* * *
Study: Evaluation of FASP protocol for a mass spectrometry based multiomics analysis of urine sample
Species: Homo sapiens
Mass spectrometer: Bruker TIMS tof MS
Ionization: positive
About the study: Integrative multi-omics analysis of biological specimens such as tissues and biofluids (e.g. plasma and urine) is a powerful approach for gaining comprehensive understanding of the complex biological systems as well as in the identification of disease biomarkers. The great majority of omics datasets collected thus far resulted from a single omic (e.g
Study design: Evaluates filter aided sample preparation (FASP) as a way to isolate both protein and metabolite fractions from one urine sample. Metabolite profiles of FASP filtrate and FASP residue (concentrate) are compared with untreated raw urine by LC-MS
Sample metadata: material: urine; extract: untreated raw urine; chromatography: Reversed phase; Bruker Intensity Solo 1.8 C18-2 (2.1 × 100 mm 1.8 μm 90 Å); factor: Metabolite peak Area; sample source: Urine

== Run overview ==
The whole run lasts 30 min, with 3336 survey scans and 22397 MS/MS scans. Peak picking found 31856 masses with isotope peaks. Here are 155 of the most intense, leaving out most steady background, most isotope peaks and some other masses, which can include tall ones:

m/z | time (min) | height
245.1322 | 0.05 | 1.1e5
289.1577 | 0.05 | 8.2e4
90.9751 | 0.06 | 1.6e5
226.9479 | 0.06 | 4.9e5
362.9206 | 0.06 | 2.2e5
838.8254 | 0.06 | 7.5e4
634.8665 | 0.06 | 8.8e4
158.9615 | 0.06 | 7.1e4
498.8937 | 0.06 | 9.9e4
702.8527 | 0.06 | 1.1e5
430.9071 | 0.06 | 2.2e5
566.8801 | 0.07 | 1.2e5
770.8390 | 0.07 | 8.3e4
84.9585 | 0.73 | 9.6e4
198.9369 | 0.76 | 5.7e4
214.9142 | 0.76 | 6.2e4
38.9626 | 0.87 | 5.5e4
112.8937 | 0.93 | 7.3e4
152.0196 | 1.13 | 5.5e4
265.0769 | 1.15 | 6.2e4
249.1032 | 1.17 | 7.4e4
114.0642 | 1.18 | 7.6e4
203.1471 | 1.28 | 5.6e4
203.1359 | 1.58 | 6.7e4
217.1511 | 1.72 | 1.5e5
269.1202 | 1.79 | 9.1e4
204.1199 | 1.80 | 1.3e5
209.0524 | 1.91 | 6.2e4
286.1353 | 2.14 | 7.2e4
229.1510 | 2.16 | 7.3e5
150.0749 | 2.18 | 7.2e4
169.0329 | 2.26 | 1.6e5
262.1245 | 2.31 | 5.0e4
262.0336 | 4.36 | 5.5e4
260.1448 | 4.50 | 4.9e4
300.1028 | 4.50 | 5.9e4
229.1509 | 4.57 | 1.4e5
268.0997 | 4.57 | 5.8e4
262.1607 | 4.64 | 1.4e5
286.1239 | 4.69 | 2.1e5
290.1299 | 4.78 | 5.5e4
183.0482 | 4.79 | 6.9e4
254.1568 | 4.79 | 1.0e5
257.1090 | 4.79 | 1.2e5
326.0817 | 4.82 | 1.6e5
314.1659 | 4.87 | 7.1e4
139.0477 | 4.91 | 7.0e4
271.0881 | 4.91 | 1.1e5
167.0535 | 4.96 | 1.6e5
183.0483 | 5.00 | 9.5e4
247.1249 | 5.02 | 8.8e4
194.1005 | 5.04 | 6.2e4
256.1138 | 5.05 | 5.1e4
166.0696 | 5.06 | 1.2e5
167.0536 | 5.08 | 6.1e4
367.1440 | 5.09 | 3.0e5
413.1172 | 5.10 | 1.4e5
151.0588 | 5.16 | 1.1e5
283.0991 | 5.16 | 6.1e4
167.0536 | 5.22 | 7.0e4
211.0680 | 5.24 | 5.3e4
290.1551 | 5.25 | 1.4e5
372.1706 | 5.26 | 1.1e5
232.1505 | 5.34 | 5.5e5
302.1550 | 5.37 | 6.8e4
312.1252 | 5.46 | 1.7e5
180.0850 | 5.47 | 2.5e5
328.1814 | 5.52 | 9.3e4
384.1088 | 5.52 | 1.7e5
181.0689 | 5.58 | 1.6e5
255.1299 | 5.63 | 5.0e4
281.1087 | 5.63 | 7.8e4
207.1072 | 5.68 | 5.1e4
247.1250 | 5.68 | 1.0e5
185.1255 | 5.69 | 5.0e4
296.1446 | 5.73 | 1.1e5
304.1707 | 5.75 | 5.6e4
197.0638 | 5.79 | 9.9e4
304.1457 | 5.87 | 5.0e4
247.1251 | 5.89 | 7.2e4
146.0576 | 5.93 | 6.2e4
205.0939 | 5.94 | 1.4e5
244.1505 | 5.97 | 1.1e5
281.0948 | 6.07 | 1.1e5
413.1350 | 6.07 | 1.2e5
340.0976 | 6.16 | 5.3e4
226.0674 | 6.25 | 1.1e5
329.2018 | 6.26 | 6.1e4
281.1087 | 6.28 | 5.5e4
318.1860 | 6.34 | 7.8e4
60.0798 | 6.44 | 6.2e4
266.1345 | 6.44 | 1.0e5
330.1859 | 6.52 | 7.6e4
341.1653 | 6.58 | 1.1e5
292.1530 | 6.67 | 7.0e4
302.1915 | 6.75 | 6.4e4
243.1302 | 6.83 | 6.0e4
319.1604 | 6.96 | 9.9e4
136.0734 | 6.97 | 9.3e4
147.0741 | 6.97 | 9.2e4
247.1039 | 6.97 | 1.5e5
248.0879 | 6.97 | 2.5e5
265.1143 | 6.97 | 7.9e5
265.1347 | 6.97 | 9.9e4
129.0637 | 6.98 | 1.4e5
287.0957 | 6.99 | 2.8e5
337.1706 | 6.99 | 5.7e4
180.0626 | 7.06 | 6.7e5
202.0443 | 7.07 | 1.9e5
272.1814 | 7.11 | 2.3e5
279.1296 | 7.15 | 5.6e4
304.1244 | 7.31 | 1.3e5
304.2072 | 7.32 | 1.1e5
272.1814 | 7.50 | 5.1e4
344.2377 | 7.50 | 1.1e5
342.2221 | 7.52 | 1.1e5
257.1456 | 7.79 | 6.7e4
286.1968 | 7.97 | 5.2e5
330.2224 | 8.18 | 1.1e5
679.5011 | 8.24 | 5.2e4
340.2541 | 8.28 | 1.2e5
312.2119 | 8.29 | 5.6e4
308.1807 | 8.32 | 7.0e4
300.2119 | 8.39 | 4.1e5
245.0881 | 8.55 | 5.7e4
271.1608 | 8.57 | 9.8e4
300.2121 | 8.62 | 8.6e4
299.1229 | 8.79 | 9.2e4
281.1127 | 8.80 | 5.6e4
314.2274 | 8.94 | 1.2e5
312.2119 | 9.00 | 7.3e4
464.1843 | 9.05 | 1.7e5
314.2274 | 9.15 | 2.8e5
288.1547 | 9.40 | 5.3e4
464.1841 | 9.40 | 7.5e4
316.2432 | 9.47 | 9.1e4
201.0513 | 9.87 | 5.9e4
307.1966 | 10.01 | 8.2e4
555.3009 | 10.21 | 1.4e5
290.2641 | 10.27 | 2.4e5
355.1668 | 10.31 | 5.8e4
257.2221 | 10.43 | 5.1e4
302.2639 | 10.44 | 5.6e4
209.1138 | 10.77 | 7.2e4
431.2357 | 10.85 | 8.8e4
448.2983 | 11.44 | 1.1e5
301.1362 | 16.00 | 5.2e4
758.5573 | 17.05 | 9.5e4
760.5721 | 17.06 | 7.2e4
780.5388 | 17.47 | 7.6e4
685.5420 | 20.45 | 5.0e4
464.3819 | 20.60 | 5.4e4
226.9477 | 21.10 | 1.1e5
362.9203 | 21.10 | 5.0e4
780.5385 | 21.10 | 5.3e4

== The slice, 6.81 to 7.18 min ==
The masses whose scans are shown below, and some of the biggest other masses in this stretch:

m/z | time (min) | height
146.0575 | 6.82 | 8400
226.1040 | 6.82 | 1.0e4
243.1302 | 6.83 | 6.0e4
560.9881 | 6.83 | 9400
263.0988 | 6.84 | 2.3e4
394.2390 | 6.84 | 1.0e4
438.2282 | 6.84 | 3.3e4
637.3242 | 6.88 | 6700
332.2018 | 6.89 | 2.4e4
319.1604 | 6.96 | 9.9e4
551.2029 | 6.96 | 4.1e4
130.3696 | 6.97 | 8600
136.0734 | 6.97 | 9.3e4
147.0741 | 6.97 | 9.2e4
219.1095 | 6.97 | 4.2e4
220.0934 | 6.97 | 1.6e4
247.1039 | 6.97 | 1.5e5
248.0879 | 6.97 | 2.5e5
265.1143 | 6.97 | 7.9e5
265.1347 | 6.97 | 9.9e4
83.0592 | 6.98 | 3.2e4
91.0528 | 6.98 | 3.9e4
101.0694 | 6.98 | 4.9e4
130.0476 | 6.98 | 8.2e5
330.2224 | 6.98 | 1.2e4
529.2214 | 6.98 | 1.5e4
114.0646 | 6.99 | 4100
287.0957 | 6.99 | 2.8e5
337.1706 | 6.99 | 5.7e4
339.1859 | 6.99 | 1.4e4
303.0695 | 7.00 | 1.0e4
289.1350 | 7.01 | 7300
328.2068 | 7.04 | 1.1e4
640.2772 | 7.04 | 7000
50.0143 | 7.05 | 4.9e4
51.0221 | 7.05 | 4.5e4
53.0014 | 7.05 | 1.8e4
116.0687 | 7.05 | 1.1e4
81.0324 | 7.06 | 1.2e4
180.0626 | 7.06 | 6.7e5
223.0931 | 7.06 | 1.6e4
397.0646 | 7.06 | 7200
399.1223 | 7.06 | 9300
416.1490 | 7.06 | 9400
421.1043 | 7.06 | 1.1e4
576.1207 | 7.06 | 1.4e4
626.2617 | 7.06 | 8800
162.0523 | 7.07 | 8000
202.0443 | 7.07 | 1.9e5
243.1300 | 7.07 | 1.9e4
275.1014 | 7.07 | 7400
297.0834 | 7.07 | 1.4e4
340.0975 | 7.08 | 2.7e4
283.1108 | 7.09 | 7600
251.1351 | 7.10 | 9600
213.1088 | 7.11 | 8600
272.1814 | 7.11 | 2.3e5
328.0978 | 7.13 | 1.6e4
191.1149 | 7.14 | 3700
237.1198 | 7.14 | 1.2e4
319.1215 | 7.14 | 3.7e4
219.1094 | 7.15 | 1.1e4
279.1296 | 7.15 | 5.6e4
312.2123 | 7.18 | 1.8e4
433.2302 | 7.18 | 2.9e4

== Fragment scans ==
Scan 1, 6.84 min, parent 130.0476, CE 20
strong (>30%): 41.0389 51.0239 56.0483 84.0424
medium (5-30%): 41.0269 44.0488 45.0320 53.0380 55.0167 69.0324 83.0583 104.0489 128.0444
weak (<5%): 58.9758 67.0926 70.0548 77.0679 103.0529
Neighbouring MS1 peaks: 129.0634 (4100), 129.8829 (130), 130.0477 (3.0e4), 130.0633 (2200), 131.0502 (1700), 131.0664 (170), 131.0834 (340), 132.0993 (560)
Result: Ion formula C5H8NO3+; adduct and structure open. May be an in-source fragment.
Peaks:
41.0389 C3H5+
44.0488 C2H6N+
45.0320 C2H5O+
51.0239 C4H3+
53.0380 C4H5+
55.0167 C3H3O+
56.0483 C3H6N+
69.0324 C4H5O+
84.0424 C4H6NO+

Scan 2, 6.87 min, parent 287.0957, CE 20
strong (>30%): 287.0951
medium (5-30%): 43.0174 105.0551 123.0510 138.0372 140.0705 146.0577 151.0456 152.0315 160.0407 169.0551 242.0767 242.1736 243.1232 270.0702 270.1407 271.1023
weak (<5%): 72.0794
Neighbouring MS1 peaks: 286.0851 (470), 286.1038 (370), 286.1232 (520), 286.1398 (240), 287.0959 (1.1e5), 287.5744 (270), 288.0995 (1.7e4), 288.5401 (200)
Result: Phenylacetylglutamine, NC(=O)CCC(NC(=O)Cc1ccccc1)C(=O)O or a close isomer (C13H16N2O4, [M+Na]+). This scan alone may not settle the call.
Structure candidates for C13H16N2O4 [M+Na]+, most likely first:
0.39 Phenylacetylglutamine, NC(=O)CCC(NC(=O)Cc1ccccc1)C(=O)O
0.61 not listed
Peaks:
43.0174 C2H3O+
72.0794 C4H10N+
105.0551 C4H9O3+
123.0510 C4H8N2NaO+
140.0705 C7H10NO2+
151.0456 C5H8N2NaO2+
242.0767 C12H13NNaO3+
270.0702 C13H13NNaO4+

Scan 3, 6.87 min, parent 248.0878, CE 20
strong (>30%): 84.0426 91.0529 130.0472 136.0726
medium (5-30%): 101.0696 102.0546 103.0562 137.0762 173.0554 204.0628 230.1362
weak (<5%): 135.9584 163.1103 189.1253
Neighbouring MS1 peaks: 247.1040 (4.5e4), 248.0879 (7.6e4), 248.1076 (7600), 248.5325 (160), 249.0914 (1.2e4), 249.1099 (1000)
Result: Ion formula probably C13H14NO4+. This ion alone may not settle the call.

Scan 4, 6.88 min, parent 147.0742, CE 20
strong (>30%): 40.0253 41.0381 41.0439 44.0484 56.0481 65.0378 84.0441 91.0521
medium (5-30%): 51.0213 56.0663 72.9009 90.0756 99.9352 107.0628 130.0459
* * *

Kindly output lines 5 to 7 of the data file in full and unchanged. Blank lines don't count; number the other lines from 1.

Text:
About the study: Integrative multi-omics analysis of biological specimens such as tissues and biofluids (e.g. plasma and urine) is a powerful approach for gaining comprehensive understanding of the complex biological systems as well as in the identification of disease biomarkers. The great majority of omics datasets collected thus far resulted from a single omic (e.g
Study design: Evaluates filter aided sample preparation (FASP) as a way to isolate both protein and metabolite fractions from one urine sample. Metabolite profiles of FASP filtrate and FASP residue (concentrate) are compared with untreated raw urine by LC-MS
Sample metadata: material: urine; extract: untreated raw urine; chromatography: Reversed phase; Bruker Intensity Solo 1.8 C18-2 (2.1 × 100 mm 1.8 μm 90 Å); factor: Metabolite peak Area; sample source: Urine